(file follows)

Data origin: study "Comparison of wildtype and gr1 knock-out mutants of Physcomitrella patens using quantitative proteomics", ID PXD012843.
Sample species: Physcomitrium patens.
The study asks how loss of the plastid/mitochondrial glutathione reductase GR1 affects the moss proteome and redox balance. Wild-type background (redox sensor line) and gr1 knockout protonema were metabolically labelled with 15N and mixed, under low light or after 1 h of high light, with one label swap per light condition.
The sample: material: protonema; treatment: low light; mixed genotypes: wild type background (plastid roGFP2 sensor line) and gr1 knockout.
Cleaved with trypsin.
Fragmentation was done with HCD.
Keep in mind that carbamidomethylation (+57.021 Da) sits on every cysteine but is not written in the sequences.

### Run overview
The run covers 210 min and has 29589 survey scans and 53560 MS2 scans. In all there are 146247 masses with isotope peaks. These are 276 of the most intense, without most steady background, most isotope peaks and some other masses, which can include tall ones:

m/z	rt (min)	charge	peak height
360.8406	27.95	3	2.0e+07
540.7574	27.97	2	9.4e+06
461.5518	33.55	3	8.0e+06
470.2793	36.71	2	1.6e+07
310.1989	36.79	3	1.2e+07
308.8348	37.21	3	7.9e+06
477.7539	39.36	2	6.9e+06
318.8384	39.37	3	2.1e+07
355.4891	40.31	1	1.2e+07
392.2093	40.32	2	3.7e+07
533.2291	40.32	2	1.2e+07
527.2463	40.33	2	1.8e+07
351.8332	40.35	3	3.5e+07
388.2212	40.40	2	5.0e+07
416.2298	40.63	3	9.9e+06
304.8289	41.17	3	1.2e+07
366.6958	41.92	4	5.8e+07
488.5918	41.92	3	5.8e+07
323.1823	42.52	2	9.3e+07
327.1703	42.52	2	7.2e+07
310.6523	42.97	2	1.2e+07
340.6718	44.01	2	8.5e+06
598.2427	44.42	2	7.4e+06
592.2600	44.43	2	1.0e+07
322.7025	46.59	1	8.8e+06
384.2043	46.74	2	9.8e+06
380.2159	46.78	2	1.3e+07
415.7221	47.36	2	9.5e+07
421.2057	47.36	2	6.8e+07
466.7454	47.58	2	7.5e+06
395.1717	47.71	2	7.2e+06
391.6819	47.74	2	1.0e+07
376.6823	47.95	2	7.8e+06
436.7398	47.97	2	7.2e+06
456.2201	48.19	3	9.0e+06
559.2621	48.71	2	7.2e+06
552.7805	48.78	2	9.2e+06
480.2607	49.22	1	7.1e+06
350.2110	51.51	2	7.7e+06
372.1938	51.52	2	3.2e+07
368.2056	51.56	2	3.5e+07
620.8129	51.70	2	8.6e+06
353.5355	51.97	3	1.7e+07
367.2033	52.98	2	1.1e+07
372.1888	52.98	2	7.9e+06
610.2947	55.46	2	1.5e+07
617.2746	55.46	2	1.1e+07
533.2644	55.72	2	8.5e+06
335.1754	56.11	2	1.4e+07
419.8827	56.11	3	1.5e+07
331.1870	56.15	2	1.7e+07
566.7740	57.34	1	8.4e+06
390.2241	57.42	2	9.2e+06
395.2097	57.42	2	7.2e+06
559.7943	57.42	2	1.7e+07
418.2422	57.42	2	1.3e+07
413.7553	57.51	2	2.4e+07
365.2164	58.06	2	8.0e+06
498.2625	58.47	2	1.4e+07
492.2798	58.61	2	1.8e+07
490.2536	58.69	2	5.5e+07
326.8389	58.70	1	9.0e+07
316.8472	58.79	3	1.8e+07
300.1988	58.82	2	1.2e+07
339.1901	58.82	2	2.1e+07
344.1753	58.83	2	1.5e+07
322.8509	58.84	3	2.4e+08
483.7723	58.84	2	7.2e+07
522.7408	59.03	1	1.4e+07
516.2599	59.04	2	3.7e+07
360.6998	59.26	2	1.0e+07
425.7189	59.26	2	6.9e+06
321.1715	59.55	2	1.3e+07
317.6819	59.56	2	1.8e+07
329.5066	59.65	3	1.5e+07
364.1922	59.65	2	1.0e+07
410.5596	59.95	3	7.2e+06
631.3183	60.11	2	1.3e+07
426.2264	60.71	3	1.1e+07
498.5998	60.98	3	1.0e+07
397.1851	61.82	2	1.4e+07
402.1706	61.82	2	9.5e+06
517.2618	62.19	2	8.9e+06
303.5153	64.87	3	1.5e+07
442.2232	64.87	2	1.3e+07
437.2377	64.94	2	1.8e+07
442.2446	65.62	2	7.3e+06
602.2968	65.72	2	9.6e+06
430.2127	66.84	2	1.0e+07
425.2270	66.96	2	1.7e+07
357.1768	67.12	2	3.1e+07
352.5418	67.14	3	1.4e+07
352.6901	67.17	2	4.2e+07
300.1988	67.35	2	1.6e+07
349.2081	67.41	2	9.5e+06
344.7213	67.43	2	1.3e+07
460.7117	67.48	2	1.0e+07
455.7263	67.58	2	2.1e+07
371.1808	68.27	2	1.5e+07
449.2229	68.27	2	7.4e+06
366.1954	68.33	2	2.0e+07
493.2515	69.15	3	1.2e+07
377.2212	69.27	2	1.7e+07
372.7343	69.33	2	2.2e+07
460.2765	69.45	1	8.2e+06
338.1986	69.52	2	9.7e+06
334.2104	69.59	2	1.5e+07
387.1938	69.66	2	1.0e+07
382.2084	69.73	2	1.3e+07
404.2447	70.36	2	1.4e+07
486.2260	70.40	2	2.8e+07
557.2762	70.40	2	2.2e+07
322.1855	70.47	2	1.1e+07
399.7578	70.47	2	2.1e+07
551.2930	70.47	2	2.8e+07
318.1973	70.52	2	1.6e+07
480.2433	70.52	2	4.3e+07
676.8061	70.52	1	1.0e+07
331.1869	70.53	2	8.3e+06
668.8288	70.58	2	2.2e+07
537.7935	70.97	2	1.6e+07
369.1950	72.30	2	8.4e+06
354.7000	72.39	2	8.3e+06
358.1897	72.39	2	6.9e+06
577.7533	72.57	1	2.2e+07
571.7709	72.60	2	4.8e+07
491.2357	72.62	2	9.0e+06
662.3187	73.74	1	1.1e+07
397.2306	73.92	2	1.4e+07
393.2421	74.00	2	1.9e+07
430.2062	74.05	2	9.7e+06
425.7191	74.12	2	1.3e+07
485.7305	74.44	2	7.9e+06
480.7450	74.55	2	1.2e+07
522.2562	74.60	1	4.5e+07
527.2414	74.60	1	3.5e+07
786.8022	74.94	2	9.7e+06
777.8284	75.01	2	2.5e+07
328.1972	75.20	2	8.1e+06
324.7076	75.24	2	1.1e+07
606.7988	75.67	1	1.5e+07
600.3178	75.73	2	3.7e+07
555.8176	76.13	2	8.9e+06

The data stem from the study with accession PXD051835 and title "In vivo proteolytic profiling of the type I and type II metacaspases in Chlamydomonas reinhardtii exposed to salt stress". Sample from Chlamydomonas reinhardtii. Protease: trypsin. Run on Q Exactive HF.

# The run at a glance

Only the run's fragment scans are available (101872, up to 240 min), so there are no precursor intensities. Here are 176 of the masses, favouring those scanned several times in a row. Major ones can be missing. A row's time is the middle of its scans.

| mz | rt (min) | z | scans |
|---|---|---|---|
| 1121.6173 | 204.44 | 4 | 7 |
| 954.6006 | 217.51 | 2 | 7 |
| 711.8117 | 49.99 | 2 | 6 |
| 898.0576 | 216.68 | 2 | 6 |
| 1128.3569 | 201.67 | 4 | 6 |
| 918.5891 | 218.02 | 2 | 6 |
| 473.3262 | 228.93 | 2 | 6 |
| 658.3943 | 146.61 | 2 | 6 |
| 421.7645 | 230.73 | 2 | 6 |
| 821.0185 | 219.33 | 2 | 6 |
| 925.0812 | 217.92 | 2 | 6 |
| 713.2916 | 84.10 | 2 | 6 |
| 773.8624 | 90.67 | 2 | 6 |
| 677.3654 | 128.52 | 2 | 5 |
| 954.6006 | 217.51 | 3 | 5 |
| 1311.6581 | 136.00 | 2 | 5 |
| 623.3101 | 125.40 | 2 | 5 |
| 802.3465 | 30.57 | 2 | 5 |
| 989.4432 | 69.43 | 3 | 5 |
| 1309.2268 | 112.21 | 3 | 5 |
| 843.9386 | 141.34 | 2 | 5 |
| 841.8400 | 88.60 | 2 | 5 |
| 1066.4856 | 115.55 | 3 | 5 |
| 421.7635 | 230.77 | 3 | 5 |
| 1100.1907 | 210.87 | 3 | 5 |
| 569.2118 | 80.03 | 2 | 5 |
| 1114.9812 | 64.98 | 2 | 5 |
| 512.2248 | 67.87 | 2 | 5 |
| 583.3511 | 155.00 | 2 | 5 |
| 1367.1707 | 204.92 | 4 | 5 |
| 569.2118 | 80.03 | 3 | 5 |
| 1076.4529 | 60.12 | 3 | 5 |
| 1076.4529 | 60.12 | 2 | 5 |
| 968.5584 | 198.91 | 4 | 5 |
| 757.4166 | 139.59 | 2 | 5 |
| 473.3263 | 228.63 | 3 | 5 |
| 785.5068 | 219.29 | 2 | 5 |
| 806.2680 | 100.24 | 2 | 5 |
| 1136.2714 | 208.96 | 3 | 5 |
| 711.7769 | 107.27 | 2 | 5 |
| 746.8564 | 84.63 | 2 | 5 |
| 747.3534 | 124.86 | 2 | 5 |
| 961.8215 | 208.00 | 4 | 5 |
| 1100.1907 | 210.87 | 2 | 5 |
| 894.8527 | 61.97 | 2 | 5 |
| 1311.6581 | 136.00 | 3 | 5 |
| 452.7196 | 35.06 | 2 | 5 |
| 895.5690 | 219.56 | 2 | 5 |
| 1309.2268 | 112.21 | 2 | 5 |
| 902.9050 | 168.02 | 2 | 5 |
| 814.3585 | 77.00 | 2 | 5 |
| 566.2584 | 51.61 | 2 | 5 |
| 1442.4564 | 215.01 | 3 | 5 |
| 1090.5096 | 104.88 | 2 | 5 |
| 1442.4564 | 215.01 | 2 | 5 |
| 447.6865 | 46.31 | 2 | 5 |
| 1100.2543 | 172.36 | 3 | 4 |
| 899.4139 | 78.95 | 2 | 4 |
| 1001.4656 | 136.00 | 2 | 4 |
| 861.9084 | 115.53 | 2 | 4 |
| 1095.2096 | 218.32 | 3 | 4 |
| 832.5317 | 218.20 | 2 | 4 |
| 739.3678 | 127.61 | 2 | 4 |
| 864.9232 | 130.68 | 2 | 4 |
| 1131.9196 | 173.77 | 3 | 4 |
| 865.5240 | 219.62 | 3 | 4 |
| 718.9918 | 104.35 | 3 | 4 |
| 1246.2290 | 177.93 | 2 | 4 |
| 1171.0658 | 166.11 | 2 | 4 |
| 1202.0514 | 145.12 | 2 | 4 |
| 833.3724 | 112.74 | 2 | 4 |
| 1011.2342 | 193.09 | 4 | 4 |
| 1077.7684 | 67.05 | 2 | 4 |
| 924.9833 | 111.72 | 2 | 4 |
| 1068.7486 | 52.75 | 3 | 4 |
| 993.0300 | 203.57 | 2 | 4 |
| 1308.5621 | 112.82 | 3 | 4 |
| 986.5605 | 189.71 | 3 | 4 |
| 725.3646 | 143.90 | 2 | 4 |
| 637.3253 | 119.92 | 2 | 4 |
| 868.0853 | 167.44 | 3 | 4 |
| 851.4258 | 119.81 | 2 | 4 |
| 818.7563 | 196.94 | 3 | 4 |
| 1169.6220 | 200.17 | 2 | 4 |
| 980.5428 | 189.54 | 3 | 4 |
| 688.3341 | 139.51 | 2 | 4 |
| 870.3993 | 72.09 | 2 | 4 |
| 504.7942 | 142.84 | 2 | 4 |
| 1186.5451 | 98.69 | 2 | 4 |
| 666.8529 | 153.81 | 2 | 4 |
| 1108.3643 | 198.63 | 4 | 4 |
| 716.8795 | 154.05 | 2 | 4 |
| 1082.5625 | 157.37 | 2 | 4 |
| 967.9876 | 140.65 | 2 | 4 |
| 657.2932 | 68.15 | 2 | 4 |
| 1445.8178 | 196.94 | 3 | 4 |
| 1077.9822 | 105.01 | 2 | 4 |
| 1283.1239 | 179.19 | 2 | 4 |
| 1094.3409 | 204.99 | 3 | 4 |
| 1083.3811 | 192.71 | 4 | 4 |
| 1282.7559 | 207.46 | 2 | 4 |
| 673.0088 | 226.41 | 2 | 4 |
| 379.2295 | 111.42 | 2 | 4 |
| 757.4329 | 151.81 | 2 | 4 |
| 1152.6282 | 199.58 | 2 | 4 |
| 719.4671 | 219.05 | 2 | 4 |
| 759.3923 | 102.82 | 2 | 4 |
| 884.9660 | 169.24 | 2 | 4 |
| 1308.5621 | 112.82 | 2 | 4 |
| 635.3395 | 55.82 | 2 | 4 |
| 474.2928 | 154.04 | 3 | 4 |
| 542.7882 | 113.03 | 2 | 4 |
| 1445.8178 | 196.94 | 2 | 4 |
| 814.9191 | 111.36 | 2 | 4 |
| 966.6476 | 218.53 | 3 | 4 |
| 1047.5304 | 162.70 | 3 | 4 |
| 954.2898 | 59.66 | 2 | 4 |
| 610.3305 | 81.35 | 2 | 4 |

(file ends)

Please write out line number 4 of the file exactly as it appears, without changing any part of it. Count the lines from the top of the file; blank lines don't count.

The sample: material: protonema; treatment: low light; mixed genotypes: wild type background (plastid roGFP2 sensor line) and gr1 knockout.